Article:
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Beyond Brown: Pursuing the Promise Image Strip of Linda Brown walking to school, girl taking test at desk, Nettie Hunt and daughter with newspaper headline on steps of Supreme Court, present day children raising hands, children at computers
Long Road to Brown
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The History of Brown v. Board of Education Cases and Lawyers
Thurgood Marshall | Oliver W. Hill | Charles Hamilton Houston | Spottswood W. Robinson III | The 5 Cases | Plessy v. Ferguson Supreme Court text | 14th Amendment text

Five CasesThe 5 Cases leading up to Brown
The following five cases were aggregated at the Supreme Court under the name Brown v. Board of Education:

Clarendon County, South Carolina — Briggs v. Elliot: Began in 1947 when Reverend Joseph Albert DeLaine wanted free bus transportation for his three children. Initially targeting equality and not integration, Marshall visited and in 1949, 20 plaintiffs demanded equal treatment across the board in transportation, buildings, teachers' salaries and educational materials. The case was named Briggs after the first plaintiff in alphabetical order and Elliot was the chairman of the school district. There were 47 black students in a class, to 28 white. There were no bathrooms or electricity at the black schools. Two first-graders walked five miles each way to school.

Prince Edward County, VA: 450 students at Robert R. Moton High School, led by Barbara Johns, a 16 year old junior, went on strike on April 23, 1951. Johns led the group in a desegregation effort, which sprang from the desire of a new school for blacks. The students called in the The National Association for the Advancement of Colored People (NAACP), and lawyers Oliver Hill and Spottswood Robinson III, black graduates of Howard Law School, came to Farmville, VA to meet with them. On May 23, a month after Johns called the strike, the lawyers filed suit.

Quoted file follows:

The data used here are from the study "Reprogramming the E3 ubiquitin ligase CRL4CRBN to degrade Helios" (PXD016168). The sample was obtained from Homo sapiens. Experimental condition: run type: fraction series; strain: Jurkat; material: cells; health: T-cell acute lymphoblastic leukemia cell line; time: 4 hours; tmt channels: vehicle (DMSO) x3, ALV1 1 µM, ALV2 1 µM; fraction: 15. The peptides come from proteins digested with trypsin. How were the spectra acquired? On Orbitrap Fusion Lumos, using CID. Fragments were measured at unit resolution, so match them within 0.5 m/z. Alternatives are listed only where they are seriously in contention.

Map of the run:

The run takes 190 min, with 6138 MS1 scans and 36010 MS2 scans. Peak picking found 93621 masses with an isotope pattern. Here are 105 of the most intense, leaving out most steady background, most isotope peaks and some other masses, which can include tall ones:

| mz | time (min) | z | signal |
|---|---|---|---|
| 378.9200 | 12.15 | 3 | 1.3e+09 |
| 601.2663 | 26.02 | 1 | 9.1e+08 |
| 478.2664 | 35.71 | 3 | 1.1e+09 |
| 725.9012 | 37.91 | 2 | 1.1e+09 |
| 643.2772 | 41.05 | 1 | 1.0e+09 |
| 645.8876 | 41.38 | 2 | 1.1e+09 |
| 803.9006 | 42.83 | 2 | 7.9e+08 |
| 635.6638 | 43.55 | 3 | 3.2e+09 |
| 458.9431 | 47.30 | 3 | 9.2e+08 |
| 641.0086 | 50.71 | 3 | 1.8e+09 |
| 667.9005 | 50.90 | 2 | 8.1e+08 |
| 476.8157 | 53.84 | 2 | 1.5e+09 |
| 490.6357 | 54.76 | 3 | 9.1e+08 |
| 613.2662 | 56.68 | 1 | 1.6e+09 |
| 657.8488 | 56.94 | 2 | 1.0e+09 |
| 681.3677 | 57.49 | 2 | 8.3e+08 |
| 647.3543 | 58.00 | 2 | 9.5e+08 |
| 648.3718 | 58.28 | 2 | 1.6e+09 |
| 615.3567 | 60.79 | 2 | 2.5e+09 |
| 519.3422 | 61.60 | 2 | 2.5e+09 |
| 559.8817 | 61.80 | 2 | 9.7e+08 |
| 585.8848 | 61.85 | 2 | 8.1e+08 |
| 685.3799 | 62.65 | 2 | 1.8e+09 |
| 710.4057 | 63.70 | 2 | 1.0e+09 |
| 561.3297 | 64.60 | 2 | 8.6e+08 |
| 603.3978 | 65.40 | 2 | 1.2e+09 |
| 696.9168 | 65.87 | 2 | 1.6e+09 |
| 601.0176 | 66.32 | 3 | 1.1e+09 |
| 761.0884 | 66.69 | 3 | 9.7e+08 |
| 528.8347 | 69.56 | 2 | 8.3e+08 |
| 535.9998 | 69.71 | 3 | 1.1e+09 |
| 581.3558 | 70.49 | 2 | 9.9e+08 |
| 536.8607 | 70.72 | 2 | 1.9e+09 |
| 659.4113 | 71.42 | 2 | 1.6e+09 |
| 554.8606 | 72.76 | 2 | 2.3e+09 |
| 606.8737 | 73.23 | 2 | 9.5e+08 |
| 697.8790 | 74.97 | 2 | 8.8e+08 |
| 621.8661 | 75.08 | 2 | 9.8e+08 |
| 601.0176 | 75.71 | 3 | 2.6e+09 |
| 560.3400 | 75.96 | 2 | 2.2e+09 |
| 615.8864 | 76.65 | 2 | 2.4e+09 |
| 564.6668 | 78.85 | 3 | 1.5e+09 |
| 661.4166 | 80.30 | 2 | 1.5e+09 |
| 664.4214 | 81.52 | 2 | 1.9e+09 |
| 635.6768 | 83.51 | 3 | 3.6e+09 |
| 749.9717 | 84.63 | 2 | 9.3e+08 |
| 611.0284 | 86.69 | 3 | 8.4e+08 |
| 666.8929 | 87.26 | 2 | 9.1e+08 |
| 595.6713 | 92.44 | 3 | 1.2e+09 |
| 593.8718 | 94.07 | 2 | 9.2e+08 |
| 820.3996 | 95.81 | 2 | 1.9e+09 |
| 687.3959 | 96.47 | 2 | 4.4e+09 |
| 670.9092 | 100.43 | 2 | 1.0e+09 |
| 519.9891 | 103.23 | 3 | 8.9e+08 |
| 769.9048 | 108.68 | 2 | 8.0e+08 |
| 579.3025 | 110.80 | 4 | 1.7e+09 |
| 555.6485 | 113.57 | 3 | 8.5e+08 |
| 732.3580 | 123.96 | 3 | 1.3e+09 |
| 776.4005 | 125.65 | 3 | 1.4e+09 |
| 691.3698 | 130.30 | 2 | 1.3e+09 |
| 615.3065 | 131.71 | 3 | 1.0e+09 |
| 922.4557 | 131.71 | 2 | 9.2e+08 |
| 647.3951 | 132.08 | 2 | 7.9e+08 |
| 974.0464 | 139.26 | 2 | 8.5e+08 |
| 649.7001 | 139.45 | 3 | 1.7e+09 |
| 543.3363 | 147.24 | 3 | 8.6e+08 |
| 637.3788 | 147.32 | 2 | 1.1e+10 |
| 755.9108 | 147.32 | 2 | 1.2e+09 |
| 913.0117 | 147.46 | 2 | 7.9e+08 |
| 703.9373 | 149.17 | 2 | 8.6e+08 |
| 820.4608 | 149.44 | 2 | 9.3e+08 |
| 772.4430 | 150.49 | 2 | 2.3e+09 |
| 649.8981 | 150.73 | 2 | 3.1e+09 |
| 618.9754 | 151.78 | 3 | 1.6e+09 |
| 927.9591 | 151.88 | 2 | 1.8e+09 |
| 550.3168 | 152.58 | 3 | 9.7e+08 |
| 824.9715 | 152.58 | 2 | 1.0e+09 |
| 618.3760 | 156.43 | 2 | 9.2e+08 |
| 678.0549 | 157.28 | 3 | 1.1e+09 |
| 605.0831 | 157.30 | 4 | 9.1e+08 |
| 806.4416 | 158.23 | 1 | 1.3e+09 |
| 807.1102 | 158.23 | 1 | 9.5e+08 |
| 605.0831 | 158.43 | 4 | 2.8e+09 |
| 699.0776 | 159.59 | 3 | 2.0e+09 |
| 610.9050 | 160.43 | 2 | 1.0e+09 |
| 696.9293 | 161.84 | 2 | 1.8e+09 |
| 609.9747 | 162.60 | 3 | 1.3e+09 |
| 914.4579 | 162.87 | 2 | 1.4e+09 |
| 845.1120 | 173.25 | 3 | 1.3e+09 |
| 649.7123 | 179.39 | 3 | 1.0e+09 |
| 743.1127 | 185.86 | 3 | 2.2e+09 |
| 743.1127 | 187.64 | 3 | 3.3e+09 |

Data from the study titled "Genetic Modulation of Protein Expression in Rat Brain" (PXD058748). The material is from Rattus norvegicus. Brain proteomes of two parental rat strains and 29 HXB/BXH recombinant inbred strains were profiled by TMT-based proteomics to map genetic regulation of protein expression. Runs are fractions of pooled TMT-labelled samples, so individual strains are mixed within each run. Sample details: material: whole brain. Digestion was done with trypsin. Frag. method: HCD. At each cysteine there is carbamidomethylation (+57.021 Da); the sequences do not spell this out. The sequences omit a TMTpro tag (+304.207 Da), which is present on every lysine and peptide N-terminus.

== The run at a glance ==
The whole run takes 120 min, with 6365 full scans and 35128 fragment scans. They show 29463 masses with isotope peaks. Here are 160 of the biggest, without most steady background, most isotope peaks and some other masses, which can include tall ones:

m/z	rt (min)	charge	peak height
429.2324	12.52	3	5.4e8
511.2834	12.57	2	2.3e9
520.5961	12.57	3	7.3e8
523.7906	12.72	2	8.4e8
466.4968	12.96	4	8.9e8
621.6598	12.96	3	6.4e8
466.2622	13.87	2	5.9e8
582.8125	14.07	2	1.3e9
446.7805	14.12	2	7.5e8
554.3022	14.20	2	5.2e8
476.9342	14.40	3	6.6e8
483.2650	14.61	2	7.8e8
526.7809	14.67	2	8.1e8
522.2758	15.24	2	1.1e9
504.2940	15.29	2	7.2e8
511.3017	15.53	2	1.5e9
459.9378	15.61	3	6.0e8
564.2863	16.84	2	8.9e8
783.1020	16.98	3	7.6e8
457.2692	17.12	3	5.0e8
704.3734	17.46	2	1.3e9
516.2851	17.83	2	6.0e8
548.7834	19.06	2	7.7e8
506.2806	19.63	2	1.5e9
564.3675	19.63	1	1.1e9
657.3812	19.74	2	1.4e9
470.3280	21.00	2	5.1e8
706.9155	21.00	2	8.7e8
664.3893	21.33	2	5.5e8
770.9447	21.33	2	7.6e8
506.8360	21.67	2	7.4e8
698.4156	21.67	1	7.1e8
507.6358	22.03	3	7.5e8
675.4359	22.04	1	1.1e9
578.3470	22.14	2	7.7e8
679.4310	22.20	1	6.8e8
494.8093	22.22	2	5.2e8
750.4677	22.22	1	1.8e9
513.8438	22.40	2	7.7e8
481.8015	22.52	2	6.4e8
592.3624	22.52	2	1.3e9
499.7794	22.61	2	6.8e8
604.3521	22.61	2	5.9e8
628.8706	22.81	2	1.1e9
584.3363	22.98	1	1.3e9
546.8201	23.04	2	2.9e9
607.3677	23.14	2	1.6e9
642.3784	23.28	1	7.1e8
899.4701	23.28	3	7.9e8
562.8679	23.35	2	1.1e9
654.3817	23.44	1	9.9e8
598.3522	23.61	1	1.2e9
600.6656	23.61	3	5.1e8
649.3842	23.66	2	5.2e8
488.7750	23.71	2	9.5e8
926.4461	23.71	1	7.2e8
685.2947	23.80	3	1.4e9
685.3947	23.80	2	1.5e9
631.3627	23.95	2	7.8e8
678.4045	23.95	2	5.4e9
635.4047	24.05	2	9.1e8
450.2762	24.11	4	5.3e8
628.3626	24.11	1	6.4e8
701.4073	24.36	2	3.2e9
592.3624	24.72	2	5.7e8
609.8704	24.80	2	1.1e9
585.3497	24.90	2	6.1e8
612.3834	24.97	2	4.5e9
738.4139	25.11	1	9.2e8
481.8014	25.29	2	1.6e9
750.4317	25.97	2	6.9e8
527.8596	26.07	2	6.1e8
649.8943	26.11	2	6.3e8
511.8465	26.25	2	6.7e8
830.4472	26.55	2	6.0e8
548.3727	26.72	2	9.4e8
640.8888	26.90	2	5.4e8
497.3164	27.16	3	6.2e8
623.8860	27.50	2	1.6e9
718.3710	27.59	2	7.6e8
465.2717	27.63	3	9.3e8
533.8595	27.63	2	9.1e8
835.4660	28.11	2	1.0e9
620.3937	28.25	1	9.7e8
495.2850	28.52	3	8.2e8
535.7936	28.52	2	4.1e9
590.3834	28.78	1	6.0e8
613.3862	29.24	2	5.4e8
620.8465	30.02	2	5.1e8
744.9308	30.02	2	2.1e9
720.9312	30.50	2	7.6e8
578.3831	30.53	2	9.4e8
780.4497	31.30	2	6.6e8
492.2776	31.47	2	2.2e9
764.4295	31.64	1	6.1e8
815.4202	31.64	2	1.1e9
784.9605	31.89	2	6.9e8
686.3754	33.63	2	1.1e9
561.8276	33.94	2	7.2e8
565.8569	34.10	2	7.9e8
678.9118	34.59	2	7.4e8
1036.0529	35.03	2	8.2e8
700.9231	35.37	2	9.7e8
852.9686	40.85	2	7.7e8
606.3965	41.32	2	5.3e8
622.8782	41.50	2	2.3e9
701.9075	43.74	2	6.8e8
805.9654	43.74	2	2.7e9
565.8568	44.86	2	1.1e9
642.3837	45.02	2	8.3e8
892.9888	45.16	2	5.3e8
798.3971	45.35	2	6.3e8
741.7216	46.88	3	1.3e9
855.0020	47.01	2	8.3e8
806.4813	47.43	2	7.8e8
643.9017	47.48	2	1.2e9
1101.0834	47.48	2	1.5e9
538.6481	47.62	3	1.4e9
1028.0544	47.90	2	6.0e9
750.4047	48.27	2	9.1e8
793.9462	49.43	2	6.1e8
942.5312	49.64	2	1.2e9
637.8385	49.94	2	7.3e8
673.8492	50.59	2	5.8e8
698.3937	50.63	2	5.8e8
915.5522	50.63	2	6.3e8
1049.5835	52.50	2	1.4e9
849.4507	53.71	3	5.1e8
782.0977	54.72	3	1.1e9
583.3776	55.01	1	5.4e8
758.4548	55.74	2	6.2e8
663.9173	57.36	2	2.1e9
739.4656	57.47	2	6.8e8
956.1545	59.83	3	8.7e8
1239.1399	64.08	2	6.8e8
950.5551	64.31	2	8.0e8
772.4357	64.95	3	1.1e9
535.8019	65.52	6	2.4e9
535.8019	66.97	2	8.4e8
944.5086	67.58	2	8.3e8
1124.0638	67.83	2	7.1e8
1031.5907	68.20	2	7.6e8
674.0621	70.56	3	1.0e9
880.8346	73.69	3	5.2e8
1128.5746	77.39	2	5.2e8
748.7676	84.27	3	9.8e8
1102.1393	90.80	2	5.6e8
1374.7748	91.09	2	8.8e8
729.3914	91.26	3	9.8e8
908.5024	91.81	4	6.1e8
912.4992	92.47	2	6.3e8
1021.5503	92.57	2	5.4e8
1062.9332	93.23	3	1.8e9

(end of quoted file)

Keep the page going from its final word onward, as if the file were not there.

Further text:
District of Columbia — Bolling v. Sharpe: Gardner Bishop wanted his daughter to be able to go to a nearby white junior high that had hundreds of openings. Instead, she had to attend an overcrowded black school far away from her home. Black parents grew so angry by 1948 that they supported a strike demanding equal facilities for black children. Charles Houston, Marshalls' mentor, brought suit for Bishop, and in early 1951 the suit was refiled to include multiple plaintiffs. The new suit said nothing about equalizing schools — reflecting the new strategy of the NAACP to attack segregation itself.

Wilmington, Delaware: The case in Delaware was brought by parent Sarah Bulah, whose daughter Shirley was not provided a school bus but instead had to be driven to a one-room schoolhouse miles away. Louis Redding, a 1923 graduate of Brown University and graduate of Harvard Law School took on the Delaware case, as did NAACP attorney Jack Greenberg. In 1952 the court ruled that Shirley Bulah and ten other black children were entitled to immediate admission to the white schools in their communities. The court maintained that segregation was illegal as practiced, but did not go so far as to say that racial segregation was Unconstitutional.

Topeka Kansas: Linda Brown, a seven-year-old third grader, walked six blocks to catch the school bus to be driven to her segregated school even though there was a school seven blocks from her home. In Topeka, the segregated black schools were nearly equal to white schools, and public transportation was offered to all children who lived a certain distance from school. This made Topeka the ideal test case for the NAACP's strategy to not only unequal facilities, but the very principle of segregation.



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